Veteran discrimination occurs when any kind of different treatment is given toward someone who has served in the military. Discrimination can take many forms, including: preferential hiring shown to non-veterans, blocking veterans from promotion or advancement, or harassment of veterans in the workplace with slurs or inappropriate comments.

Federal law prohibits discrimination toward veterans, and federal regulations and codes require affirmative action practices to ensure that veterans are hired, retained, and advanced at a comparable rate as non-veterans.

Are Veterans Covered by the ADA?

Veterans are covered by Title I of the Americans with Disabilities Act. The Equal Employment Opportunity Commission, a federal agency, enforces ADA requirements. Any American with a disability is covered by the ADA, so these protections naturally extend to veterans as well.

Many veterans have service-related injuries that require reasonable accommodations in the workplace. An employer can’t decline to hire a former serviceman because of disabilities or assumed disabilities, and medical information related to these disabilities do not always have to be disclosed to employers per ADA guidelines.

There are three requirements to meet the ADA’s definition of disability:

  • Physical or mental condition or symptoms that substantially limit, interfere with or prohibit a “major life activity.”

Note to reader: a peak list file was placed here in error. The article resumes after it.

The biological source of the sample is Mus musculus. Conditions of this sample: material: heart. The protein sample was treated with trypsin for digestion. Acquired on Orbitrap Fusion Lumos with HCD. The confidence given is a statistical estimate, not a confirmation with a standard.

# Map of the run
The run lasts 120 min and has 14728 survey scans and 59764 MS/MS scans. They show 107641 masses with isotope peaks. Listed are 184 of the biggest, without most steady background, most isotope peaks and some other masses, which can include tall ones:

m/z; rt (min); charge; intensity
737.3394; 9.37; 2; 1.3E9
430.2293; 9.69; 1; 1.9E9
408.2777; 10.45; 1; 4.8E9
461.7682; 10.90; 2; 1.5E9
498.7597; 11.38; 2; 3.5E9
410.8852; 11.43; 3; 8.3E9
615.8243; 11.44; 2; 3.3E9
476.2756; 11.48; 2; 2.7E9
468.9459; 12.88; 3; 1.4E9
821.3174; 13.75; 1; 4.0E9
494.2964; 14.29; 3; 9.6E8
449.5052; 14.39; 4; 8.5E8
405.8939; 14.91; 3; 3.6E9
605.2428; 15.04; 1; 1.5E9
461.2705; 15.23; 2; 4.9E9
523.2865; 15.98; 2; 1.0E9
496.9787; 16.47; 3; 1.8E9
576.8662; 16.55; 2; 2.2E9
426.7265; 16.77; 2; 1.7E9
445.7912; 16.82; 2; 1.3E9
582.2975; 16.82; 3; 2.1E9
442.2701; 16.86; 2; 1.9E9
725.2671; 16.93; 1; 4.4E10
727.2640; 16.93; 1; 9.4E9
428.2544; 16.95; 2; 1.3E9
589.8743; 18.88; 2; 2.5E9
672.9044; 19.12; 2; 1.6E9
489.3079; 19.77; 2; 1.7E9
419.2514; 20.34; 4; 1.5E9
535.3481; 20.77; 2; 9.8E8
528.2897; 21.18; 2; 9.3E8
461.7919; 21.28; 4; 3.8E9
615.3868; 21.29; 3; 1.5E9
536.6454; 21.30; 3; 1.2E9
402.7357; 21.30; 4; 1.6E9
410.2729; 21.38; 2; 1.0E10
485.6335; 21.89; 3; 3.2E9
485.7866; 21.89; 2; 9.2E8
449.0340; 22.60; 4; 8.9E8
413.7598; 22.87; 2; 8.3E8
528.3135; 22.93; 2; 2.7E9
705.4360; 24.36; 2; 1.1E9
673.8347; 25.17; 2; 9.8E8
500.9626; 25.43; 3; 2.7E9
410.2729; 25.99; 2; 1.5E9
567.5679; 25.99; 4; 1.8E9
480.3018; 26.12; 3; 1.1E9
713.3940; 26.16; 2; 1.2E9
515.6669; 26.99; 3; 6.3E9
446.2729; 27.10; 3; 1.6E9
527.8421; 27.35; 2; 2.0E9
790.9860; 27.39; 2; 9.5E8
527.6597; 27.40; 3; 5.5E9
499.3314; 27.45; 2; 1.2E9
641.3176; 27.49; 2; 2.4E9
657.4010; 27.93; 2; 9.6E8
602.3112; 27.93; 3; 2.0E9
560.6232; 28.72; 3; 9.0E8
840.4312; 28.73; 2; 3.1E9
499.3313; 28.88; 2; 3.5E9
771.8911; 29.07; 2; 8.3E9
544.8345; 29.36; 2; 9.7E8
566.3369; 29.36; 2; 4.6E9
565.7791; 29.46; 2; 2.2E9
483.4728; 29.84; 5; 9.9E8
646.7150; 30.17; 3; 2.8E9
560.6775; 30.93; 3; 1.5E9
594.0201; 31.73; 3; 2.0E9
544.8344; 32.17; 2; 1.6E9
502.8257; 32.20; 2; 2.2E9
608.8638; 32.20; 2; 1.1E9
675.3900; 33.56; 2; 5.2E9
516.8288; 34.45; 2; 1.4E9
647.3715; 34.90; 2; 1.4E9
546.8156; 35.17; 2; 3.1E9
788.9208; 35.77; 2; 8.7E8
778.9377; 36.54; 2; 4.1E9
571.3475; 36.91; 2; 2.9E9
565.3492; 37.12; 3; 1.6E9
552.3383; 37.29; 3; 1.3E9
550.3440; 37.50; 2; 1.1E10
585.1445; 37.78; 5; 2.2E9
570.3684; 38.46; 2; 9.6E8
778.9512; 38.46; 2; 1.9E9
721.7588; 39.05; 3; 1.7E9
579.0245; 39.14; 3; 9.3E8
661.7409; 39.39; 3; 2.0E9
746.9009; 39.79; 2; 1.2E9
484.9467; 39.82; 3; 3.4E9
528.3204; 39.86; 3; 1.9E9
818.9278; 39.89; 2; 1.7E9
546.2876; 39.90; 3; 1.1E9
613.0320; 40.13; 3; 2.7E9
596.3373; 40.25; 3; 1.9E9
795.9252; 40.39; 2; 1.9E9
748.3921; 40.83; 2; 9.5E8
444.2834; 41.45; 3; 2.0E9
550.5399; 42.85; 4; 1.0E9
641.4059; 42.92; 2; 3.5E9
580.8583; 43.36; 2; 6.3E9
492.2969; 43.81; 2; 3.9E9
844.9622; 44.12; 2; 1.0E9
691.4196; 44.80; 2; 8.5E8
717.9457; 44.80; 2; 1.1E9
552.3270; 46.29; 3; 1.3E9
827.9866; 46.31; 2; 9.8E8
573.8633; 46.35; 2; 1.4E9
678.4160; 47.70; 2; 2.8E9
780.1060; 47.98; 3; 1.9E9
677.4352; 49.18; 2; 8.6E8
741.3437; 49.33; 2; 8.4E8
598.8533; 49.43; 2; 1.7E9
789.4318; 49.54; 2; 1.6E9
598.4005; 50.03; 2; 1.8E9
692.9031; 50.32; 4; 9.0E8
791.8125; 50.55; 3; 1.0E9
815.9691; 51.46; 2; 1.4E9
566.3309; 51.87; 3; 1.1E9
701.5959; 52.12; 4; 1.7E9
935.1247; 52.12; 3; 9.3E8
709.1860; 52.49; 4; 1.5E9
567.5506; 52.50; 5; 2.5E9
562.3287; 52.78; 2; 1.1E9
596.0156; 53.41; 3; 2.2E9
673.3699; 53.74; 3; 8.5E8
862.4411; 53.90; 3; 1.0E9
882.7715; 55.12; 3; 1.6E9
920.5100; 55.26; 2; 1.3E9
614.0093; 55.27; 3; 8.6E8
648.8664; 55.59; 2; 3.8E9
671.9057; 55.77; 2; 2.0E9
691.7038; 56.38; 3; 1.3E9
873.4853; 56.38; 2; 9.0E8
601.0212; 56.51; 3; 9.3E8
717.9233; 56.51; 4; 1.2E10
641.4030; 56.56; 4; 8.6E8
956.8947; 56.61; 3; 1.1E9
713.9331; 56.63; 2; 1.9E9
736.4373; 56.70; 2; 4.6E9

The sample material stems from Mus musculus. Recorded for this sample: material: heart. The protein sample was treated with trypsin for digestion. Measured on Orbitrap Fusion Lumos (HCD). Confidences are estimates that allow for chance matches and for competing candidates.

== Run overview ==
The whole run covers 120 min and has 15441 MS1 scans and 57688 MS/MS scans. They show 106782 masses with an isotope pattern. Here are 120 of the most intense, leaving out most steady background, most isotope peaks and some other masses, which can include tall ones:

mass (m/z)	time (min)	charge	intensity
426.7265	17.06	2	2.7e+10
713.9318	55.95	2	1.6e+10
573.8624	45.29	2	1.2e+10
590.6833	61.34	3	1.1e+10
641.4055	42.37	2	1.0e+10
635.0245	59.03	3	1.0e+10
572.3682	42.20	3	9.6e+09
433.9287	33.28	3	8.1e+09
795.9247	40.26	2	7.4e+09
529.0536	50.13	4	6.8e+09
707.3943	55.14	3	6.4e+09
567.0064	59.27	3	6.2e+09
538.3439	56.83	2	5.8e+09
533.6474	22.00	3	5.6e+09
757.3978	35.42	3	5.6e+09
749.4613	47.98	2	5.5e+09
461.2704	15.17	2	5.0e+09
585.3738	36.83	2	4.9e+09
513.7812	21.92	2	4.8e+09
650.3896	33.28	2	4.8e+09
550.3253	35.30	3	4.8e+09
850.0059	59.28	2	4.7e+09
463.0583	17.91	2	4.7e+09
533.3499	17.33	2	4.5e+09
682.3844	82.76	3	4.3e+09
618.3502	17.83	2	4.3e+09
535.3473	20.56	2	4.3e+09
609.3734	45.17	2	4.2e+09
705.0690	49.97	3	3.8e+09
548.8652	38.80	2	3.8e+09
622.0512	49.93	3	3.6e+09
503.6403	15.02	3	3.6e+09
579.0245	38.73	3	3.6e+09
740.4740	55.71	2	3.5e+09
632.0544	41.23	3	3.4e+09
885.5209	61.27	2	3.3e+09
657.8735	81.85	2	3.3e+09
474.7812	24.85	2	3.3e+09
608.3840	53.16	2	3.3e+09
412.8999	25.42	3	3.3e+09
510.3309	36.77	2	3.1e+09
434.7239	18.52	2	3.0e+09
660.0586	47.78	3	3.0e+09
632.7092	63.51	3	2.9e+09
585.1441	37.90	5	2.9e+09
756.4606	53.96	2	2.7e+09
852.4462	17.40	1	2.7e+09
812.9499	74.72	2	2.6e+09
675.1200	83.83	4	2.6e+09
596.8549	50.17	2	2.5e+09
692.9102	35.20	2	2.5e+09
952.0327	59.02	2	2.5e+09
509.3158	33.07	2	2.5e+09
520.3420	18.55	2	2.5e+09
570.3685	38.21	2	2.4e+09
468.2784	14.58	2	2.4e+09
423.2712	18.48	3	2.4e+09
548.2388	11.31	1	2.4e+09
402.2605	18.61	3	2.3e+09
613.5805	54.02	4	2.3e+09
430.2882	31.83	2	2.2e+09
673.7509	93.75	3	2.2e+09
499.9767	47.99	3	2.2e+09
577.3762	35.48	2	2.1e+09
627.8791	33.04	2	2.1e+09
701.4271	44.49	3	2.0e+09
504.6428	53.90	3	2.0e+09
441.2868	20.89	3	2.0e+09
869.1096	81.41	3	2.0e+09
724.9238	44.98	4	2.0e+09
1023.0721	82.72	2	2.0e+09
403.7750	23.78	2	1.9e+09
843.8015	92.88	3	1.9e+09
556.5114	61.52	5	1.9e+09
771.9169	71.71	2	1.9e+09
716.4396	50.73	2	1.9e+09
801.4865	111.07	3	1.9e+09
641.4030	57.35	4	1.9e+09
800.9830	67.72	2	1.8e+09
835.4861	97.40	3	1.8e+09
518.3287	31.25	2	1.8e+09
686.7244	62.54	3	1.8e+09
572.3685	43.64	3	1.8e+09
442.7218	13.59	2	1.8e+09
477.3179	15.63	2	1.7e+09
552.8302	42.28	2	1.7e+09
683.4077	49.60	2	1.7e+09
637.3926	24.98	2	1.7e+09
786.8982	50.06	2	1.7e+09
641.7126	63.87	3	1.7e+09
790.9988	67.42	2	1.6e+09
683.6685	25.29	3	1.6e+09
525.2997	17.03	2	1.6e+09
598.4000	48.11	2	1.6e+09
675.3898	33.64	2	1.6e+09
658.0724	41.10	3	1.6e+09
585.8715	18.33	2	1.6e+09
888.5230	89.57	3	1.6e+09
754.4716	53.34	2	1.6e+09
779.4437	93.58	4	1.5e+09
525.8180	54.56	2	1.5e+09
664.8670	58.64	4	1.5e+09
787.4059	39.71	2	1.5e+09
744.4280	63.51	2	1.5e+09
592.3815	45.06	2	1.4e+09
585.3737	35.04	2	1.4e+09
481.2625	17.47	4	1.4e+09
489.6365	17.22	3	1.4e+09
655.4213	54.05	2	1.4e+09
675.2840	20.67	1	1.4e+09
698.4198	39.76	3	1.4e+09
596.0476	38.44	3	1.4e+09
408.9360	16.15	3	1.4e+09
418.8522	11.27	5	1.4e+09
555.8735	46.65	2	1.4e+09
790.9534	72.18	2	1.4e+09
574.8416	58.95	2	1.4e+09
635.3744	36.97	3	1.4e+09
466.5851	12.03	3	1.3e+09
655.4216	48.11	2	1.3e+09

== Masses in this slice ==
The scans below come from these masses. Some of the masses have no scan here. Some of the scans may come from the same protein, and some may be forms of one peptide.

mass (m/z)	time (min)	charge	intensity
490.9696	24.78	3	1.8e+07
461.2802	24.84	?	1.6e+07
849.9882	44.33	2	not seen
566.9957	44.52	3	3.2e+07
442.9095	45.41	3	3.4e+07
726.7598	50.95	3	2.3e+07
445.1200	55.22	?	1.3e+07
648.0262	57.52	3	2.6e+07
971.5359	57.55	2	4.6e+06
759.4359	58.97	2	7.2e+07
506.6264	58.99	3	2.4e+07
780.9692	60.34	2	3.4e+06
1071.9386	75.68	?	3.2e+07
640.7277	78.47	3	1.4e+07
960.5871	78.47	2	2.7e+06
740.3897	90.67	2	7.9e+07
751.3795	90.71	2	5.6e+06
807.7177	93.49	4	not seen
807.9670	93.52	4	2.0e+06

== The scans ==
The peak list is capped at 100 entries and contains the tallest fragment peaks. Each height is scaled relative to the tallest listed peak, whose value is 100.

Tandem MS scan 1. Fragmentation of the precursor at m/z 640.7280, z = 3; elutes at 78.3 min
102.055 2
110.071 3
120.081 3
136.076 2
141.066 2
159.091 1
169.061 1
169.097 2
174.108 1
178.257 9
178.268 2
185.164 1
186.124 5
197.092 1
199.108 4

• Documentation and record of the condition.
  • Recognition of that condition.

If these criteria are fulfilled, a veteran with disability must legally have reasonable accommodations provided for him or her in the workplace.

In 2008, the ADA was amended with changes that facilitate easier identification and proof of these conditions and impairments. Further, the assessment of whether the veteran has a service-related disability has to be made without taking any aids or assistive devices, including medications, into account.

What Other Protections Exist for Veterans?

There are a number of other legal protections to help prevent veteran discrimination.

  • The Rehabilitation Act of 1973, section 501, specifically outlines these protections against veteran discrimination federal employment jobs.
  • The Vietnam Era Veterans Adjustment Assistance Act of 1974 (VEVRAA), which is enforced by the Veterans Employment and Training Service, is specifically aimed at helping certain Vietnam veterans secure and retain employment. Qualification is extended to veterans with certain kinds of disabilities, separated veterans, and veterans who served on active duty.  This act outlines affirmative action measures that act as enforcement mechanisms.
  • 38 USC §4301 contains explanation of and legislation for The Uniformed Services Employment and Reemployment Rights Act (USERRA). This is different from the ADA in that it is aimed at safeguarding the re-employment rights of people who have left to serve in the military as well as adding additional prohibitions against veteran discrimination. USERR requires that employers make accommodations and efforts to help a returning veteran qualify for a job or return to a job that was left so that he or she could serve in the military.

Do I Need a Lawyer?

If you are a veteran who has been discriminated against in any of the ways discussed above, you have legal remedies available to you. An employment discrimination lawyer can help you narrow in on the grounds for a discrimination lawsuit and represent you during settlement talks and court actions.